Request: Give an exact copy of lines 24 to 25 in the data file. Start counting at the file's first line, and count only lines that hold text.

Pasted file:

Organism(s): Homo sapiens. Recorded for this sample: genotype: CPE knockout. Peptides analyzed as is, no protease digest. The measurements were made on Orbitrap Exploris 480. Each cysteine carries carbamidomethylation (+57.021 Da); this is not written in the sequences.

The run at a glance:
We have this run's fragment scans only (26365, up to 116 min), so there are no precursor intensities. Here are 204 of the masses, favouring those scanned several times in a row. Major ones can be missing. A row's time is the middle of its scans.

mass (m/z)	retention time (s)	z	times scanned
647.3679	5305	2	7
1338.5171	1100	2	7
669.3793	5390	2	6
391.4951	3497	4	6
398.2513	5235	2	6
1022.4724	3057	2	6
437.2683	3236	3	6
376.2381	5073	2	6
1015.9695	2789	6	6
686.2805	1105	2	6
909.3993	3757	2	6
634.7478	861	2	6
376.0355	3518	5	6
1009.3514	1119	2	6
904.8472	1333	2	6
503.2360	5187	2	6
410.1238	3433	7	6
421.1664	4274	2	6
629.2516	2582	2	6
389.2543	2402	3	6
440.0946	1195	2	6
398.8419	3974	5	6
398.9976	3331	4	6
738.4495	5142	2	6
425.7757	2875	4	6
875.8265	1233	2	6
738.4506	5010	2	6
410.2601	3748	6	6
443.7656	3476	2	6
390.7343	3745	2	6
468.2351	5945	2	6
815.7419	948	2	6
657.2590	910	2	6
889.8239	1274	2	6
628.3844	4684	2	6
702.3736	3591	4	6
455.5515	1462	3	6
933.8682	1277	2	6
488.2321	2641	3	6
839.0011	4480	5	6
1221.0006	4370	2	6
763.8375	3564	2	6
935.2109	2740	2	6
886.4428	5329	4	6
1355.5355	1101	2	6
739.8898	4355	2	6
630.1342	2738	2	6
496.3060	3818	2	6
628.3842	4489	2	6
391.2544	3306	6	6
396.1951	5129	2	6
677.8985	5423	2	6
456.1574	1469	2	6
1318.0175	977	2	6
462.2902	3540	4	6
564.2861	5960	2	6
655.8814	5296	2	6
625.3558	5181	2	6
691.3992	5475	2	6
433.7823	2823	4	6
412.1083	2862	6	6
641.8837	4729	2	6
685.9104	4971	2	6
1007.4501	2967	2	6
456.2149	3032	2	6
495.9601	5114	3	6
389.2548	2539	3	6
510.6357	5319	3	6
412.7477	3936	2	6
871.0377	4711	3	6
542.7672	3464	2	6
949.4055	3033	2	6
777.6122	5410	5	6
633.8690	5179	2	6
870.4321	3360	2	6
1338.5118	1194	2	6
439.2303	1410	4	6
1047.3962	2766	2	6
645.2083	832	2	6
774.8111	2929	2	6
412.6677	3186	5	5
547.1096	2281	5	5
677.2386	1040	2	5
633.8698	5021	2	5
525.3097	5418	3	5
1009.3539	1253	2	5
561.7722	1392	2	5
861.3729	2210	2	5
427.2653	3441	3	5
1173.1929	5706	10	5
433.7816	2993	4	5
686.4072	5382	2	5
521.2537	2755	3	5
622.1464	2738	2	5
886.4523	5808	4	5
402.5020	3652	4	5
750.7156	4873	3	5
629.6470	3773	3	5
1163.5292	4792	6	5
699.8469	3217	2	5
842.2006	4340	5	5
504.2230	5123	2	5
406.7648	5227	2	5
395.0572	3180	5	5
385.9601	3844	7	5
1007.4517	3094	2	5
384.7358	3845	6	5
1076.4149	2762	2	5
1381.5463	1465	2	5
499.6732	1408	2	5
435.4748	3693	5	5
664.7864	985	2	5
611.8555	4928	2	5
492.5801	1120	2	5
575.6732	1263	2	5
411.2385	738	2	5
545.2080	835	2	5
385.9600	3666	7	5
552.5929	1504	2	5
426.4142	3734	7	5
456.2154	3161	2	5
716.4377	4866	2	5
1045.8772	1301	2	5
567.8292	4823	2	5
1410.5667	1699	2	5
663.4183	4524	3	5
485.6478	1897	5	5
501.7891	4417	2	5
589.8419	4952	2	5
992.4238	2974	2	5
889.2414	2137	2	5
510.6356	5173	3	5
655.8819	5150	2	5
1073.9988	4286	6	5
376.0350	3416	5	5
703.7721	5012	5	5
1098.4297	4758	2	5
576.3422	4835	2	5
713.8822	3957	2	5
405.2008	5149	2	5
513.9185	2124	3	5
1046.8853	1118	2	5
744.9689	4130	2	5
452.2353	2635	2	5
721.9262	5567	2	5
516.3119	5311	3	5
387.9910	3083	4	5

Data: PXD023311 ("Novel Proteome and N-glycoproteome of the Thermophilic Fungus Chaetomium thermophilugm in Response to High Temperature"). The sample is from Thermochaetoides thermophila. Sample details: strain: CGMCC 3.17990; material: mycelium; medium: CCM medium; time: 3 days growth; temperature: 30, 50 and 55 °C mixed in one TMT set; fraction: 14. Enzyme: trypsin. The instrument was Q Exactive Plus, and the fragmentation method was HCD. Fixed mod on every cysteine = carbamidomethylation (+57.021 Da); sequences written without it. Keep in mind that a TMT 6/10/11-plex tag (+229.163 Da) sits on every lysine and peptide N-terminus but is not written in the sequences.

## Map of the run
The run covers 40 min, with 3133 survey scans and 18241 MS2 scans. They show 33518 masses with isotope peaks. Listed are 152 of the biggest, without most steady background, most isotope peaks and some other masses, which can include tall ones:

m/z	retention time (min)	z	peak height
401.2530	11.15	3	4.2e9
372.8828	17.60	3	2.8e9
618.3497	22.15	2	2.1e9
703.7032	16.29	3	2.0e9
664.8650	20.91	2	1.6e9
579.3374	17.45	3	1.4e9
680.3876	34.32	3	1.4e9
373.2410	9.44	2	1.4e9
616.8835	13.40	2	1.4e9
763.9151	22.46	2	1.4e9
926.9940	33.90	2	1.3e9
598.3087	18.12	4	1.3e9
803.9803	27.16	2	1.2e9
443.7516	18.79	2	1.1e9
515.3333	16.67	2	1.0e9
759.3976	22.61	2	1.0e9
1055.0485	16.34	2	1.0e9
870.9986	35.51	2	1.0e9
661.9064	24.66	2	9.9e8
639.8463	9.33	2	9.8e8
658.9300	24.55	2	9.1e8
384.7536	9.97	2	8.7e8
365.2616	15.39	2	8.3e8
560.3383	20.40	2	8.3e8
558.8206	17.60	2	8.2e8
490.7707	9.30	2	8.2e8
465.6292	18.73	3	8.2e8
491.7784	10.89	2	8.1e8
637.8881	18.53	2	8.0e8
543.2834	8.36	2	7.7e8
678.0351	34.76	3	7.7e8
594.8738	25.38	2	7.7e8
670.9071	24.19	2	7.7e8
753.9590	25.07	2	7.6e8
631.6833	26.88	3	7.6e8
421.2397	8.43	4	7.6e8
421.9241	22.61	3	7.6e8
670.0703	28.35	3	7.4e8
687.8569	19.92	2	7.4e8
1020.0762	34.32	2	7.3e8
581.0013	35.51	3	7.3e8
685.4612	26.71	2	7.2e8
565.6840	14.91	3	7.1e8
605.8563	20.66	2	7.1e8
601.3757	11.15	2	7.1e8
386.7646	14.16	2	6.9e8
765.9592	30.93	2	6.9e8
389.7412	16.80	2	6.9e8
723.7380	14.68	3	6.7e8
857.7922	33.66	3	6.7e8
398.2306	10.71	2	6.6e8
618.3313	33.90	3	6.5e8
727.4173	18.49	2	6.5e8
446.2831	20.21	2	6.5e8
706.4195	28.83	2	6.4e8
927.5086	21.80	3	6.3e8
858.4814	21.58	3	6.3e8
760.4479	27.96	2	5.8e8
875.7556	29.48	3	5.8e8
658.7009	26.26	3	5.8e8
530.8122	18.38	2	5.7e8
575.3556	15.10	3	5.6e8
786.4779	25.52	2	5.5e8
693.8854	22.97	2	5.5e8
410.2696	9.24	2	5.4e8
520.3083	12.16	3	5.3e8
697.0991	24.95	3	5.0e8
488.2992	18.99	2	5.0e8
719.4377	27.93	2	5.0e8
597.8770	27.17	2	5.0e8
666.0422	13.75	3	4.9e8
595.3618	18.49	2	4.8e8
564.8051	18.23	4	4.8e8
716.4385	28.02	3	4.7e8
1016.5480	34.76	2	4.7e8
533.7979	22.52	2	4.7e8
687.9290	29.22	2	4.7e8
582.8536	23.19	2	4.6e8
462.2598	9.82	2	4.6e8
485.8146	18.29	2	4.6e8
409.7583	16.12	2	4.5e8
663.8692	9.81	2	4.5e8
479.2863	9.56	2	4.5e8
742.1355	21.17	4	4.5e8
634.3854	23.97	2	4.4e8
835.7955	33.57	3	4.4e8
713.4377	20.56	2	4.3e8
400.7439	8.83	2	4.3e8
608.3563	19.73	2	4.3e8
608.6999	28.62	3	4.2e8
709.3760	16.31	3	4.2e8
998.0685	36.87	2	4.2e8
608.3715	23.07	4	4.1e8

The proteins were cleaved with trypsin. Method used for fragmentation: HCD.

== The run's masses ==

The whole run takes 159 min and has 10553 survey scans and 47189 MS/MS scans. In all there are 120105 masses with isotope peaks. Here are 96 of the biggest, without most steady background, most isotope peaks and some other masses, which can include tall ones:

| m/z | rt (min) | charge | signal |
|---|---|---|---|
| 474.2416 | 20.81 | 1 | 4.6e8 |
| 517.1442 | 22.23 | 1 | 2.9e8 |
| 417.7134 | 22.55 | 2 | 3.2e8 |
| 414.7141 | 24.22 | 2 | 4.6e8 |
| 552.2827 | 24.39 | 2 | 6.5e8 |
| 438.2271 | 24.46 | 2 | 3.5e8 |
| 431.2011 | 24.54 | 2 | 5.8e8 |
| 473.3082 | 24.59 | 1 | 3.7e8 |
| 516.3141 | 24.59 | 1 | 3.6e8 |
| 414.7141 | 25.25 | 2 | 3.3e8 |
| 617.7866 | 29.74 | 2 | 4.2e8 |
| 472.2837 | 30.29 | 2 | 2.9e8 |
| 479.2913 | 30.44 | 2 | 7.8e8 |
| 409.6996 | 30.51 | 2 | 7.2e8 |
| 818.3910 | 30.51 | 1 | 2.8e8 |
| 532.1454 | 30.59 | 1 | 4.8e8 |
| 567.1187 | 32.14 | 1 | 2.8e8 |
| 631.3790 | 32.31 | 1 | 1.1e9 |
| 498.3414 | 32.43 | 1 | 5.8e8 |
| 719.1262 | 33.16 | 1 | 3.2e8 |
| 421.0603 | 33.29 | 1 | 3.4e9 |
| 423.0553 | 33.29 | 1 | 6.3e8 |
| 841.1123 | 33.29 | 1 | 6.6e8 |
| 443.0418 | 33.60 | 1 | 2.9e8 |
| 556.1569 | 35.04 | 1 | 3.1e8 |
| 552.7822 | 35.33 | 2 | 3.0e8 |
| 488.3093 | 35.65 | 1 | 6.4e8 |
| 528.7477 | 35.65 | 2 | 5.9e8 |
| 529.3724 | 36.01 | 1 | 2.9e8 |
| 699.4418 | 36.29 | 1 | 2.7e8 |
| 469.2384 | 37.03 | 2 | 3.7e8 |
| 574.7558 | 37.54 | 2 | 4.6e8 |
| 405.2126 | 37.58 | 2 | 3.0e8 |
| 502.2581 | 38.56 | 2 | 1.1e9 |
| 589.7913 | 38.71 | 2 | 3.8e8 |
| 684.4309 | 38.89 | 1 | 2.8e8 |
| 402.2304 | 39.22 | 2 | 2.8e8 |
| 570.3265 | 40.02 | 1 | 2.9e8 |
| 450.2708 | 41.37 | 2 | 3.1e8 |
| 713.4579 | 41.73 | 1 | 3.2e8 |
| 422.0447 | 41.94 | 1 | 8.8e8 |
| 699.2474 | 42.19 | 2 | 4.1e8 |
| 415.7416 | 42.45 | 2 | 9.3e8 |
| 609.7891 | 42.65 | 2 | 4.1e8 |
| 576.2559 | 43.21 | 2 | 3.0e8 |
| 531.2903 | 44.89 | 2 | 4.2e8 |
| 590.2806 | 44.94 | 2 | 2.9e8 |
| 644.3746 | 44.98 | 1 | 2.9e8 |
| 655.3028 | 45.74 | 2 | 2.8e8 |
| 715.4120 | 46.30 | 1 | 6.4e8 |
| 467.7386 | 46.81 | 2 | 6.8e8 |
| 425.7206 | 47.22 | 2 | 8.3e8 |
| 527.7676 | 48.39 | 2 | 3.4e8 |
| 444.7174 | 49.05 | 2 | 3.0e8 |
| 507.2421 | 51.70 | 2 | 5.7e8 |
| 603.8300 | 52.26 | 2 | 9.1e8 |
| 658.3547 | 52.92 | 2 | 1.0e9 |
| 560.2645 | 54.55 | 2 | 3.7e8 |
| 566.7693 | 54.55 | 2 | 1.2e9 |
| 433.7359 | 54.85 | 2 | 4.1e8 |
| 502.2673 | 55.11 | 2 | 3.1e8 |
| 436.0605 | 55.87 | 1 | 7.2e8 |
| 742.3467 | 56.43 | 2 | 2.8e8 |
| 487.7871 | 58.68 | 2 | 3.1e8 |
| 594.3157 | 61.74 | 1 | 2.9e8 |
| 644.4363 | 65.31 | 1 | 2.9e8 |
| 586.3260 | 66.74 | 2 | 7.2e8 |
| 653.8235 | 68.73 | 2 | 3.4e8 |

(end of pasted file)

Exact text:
389.2543	2402	3	6
440.0946	1195	2	6